Contemporary Celtic: The Moxie Strings at The Ark
Individually, all three members of [http://themoxiestrings.com|The Moxie Strings] have played at [http://a2ark.org/shows-events/2017/aug/13/moxie-strings|The Ark] many times before, backing other musicians, but on Sunday, August 13, they will be making their headliner debut there as a trio.
Diana Ladio, Alison Lynn, and Fritz McGirr have long been sought after as accompanists and sidemen by bands and musicians who play in a variety of styles, but for the last six years have put most of their energy into teaching, touring, and recording with the unique brand of contemporary Celtic-influenced, rock-inflected music that is their trio’s trademark. Think Riverdance, and then think again.
Fiddler Ladio, cellist Lynn, and percussionist, McGirr, all U-M School of Music graduates, are highly accomplished, very versatile instrumentalists. “We’re not going to sing for you,” announced Ladio at their recent Top of the Park show at this year’s Summer Festival, but they managed to make their instruments do just about everything other than vocalize.
Ladio plays the traditional Irish airs, jigs, and reels acoustically, with authority and authenticity. But she can also run her fiddle through a variety of effects pedals and impersonate a wailin’ rock guitar or make a huge variety of label-less musical sounds.
Lynn plays while standing -- not something you see most cellists do. She’s not playing a typical cello, either, but something that looks like a board with strings that hangs from a strap around her neck. “It’s an electric cello,“ explained Ladio at the Top of the Park concert. “We get asked what it is all the time.” With her electronic options, Lynn can still imitate an ordinary cello, but more often, using a variety of non-traditional plucking and bowing techniques, plus her range of audio effects, she manages to sound like a one-woman guitar/bass rhythm section.
McGirr is adept at the conventional trap set, but also the Irish bodhran, Latin cajon, and the African djembe. His eclectic array of hand percussion instruments and techniques further emphasizes the propulsive rhythms of The Moxie Strings. The trio has a much bigger sound than you’d expect out of those instruments. They punch well beyond their weight class and sound much closer to a rock band than to the first impression image of a folk or classical group they may project. Besides, they are also way more dynamic visually than you’d expect from a group with that instrumentation. Ladio and Lynn roam back and forth across the front of the stage, constantly swaying, bending, twisting and gyrating, while the seated McGirr is a four-limbed whirlwind. Their movements echo and mimic each other and their music, reinforcing and elaborating on the intricate conversations of their instruments.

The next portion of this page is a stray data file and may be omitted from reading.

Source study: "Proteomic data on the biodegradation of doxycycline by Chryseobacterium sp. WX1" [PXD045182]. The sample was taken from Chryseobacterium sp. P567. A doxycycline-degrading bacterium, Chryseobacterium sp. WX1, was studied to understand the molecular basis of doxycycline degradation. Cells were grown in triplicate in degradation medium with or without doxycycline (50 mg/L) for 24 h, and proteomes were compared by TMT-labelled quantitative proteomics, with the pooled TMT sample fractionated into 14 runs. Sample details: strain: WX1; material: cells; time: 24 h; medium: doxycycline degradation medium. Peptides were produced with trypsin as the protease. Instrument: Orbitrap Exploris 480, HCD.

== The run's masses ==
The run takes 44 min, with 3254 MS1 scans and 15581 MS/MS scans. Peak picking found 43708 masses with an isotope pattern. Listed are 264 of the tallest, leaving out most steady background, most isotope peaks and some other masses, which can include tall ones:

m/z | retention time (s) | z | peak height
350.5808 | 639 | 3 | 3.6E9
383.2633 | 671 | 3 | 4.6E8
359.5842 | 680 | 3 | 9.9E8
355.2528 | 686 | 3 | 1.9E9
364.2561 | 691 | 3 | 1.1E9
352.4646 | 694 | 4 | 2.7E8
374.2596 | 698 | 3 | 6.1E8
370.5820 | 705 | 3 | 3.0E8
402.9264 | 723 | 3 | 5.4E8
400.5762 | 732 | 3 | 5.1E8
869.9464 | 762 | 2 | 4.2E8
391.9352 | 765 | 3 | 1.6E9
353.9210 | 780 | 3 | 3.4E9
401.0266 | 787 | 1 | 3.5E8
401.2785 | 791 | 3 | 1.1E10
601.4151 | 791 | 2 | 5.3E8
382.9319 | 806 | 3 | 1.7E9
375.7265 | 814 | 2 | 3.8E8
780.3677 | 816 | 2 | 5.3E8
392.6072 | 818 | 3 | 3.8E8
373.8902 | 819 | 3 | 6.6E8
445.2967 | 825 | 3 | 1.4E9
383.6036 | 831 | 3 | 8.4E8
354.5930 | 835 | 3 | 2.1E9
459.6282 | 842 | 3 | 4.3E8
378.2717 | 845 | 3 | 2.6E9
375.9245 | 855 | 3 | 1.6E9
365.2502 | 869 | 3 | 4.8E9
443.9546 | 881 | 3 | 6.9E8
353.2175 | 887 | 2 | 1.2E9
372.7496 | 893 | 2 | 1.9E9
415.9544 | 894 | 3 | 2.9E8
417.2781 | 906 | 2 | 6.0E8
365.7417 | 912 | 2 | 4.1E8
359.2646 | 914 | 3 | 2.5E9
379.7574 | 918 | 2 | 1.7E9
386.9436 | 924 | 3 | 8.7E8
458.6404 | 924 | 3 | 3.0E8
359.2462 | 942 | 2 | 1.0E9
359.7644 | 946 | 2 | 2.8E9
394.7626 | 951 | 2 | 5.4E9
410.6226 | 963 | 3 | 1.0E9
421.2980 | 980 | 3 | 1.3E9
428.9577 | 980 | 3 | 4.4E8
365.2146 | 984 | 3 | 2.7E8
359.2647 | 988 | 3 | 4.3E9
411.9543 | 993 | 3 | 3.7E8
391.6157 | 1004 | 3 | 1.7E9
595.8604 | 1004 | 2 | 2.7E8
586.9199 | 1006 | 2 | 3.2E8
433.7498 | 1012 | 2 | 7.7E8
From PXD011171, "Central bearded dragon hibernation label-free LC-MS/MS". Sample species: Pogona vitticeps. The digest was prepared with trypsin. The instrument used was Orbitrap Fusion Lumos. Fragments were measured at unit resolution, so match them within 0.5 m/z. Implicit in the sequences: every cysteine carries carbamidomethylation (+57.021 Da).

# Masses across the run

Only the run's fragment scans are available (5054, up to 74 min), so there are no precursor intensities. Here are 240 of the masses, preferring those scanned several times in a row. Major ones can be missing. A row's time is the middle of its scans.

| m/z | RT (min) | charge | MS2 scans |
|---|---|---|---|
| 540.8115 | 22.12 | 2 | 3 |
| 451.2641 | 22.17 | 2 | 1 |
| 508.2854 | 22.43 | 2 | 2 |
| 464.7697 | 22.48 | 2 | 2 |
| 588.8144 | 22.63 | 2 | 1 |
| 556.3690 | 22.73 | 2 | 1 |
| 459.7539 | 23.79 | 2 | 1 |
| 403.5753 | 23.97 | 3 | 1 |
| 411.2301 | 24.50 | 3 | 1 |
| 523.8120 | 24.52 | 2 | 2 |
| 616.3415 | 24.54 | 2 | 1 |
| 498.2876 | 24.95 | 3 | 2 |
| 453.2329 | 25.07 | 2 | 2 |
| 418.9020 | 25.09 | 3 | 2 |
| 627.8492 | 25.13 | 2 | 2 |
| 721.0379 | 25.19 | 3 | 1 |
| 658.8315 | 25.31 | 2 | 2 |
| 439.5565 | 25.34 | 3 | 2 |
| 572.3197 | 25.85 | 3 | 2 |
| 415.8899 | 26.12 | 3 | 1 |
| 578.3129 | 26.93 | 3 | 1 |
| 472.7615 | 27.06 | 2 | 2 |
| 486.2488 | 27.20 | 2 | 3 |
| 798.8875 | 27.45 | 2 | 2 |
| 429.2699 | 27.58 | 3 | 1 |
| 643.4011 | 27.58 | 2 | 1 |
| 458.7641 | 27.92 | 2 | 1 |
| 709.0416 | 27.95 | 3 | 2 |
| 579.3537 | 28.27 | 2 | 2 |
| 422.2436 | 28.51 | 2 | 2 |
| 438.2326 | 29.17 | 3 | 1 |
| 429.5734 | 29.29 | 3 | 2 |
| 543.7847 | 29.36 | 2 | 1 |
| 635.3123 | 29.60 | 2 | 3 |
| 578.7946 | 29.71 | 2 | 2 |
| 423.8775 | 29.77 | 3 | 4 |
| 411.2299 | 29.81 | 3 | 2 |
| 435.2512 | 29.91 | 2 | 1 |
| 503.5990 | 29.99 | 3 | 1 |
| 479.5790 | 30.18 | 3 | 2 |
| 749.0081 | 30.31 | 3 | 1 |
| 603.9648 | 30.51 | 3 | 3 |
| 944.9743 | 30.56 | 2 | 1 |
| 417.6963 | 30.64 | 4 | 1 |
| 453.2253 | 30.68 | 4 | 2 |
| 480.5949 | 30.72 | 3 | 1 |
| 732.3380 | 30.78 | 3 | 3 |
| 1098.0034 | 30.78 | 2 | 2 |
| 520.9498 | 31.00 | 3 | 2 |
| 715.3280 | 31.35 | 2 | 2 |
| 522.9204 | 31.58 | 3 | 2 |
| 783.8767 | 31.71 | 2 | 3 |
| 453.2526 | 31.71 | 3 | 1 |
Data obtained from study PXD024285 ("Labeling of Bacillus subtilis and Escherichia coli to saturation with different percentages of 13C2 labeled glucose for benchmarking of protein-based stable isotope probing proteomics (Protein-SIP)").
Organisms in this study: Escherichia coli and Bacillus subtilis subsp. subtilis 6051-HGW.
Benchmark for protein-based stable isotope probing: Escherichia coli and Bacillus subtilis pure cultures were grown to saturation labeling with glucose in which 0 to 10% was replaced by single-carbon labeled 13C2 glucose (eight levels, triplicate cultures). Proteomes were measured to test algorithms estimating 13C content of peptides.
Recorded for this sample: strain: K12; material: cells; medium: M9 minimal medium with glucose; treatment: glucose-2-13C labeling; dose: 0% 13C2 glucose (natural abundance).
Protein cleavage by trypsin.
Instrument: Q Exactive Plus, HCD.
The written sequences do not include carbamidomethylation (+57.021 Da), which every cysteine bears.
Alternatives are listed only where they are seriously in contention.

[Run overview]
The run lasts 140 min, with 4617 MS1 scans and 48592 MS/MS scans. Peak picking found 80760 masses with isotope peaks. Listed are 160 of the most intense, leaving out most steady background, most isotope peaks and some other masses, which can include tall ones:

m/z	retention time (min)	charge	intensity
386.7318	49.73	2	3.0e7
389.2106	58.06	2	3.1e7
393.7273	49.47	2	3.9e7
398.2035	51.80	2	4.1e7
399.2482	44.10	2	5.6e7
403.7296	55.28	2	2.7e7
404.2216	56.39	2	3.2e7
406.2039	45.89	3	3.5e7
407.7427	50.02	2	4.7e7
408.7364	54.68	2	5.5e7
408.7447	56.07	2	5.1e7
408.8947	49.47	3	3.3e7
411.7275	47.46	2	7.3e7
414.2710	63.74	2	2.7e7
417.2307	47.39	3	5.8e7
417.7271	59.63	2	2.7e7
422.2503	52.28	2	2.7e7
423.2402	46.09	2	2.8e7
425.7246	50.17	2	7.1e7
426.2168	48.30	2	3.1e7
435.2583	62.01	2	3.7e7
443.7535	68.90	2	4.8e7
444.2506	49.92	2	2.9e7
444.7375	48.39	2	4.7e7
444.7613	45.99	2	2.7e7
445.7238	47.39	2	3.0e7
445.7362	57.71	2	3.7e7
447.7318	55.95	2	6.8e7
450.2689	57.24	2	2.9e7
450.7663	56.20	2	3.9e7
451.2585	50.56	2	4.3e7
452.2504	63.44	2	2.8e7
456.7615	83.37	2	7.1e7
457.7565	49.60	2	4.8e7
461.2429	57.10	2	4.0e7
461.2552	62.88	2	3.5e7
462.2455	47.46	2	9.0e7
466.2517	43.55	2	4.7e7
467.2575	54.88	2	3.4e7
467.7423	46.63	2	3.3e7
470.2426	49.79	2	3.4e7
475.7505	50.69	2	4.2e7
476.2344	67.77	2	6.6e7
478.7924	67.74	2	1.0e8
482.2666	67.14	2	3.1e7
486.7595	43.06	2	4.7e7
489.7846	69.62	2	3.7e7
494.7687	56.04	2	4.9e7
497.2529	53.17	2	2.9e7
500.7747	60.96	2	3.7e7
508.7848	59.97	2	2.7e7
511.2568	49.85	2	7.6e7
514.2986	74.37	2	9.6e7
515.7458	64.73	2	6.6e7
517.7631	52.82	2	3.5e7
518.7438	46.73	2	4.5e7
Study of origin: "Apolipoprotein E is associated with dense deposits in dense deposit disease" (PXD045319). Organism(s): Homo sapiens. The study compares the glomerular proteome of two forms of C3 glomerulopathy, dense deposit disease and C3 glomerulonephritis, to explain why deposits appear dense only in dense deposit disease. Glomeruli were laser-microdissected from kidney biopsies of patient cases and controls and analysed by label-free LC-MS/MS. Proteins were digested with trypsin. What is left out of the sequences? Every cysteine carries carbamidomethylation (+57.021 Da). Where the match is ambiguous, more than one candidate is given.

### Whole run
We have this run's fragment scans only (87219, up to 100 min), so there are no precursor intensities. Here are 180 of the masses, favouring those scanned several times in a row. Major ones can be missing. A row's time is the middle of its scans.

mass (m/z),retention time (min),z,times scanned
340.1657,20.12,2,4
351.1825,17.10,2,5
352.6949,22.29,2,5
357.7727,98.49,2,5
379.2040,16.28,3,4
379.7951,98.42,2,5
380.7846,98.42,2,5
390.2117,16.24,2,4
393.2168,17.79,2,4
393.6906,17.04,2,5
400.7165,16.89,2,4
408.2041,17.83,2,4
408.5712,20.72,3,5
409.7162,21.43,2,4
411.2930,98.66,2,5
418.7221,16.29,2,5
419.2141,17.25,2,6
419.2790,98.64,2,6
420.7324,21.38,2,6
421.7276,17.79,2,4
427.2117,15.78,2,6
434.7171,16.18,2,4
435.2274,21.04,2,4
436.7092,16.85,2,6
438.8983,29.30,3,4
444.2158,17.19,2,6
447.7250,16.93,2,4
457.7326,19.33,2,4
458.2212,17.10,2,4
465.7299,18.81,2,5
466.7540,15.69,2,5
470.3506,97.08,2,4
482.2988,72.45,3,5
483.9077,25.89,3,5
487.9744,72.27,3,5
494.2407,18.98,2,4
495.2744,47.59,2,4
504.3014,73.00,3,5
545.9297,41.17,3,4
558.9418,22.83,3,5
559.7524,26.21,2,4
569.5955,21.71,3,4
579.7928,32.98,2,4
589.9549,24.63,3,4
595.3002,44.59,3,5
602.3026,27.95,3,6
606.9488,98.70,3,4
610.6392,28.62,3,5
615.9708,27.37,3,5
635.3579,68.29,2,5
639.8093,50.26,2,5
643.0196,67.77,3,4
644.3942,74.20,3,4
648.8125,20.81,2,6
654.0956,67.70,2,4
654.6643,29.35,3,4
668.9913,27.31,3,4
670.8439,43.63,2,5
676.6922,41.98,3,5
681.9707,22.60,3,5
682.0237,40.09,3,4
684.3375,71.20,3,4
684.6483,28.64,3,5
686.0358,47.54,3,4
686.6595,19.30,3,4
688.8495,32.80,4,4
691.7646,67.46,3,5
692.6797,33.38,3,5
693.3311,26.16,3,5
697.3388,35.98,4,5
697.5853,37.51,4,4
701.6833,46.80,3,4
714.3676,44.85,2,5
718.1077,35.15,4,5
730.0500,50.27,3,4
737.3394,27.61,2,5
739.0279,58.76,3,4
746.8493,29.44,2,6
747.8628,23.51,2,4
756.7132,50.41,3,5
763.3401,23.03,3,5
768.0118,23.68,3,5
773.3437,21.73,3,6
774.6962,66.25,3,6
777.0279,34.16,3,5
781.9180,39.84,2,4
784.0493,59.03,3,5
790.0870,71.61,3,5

The Moxie Strings' third CD, Outlet, released last year, has some traditional American fiddle tunes such as “Elzic’s Farewell,” the bluegrass medley “Michigrass Set," Irish ones like “The Mason’s Apron,” and “The Lover’s Waltz," the beautiful, traditional-sounding Jay Ungar and Molly Mason piece. But the CD also features their original pieces. There is Ladio’s “Eileen,” which Ladio says was “inspired by the great Eileen Ivers” of Riverdance fiddling fame, and parts of which sound like atmospheric electronic music; Lynn’s “East of Here,” in which she makes her cello sound like a fuzz guitar, and “Short Fuse,” which features McGirr’s inventive drumming. “Stir-Crazy,” which was previously released as a single in 2015, and was written collaboratively by the trio, is a series of short catchy rock phrases; it has become a popular teaching tool in many schools nationally. Their “Pop Tune,” also written collaboratively, is “The Moxie Strings' commentary on 21st-century pop music,” says Ladio. The tune features an intricate clapping part, which the audience at the TOP learned enthusiastically.
Sometimes The Moxie Strings mix the traditional with the original but give both a contemporary treatment. The “Hi, I’m Helen” medley of traditional and original reels has a drum solo and some trading fours -- not arrangement elements typically heard in an Irish pub.
They pride themselves on creating a mostly “live” sound on the recording. “On a couple of the tracks we include other instruments or add a fleeting third string part,” says Ladio, “But we tried hard to make sure we could re-create the album live without missing much.” Their composing, and arranging, is often a collaborative effort. “Often one of us will write a part and play it for the group before a show or in sound check,” she says. “Then we'll jam on it for a bit and brainstorm. At that point, a lot of writing is done individually but knowing that it will be adapted when we get everyone together for rehearsal. A lot of times our collaborative writing process is based on what we feel like the show is lacking; more Irish tunes, more rock tunes, more effects sounds, etc.”
After this Ark show, the trio has a busy fall and winter schedule ahead of them. “Our winter tours will take us to Colorado, the Boston area, and Alaska next January, along with a Christmas tour in Michigan,” says Ladio. All will be a combination of teaching and playing shows. Not the warmest choices but they will certainly be an experience!”
Sandor Slomovits is an Ann Arbor-based writer and musician known for his work in [http://www.geminichildrensmusic.com|Gemini] and [http://www.geminichildrensmusic.com/about/san_emily.php|San & Emily].
[http://a2ark.org/shows-events/2017/aug/13/moxie-strings|The Moxie Strings play The Ark], 316 S. Main St., Ann Arbor, on Sunday, August 13. Doors open at 7 pm; the show starts at 7:30 pm. Tickets are $15.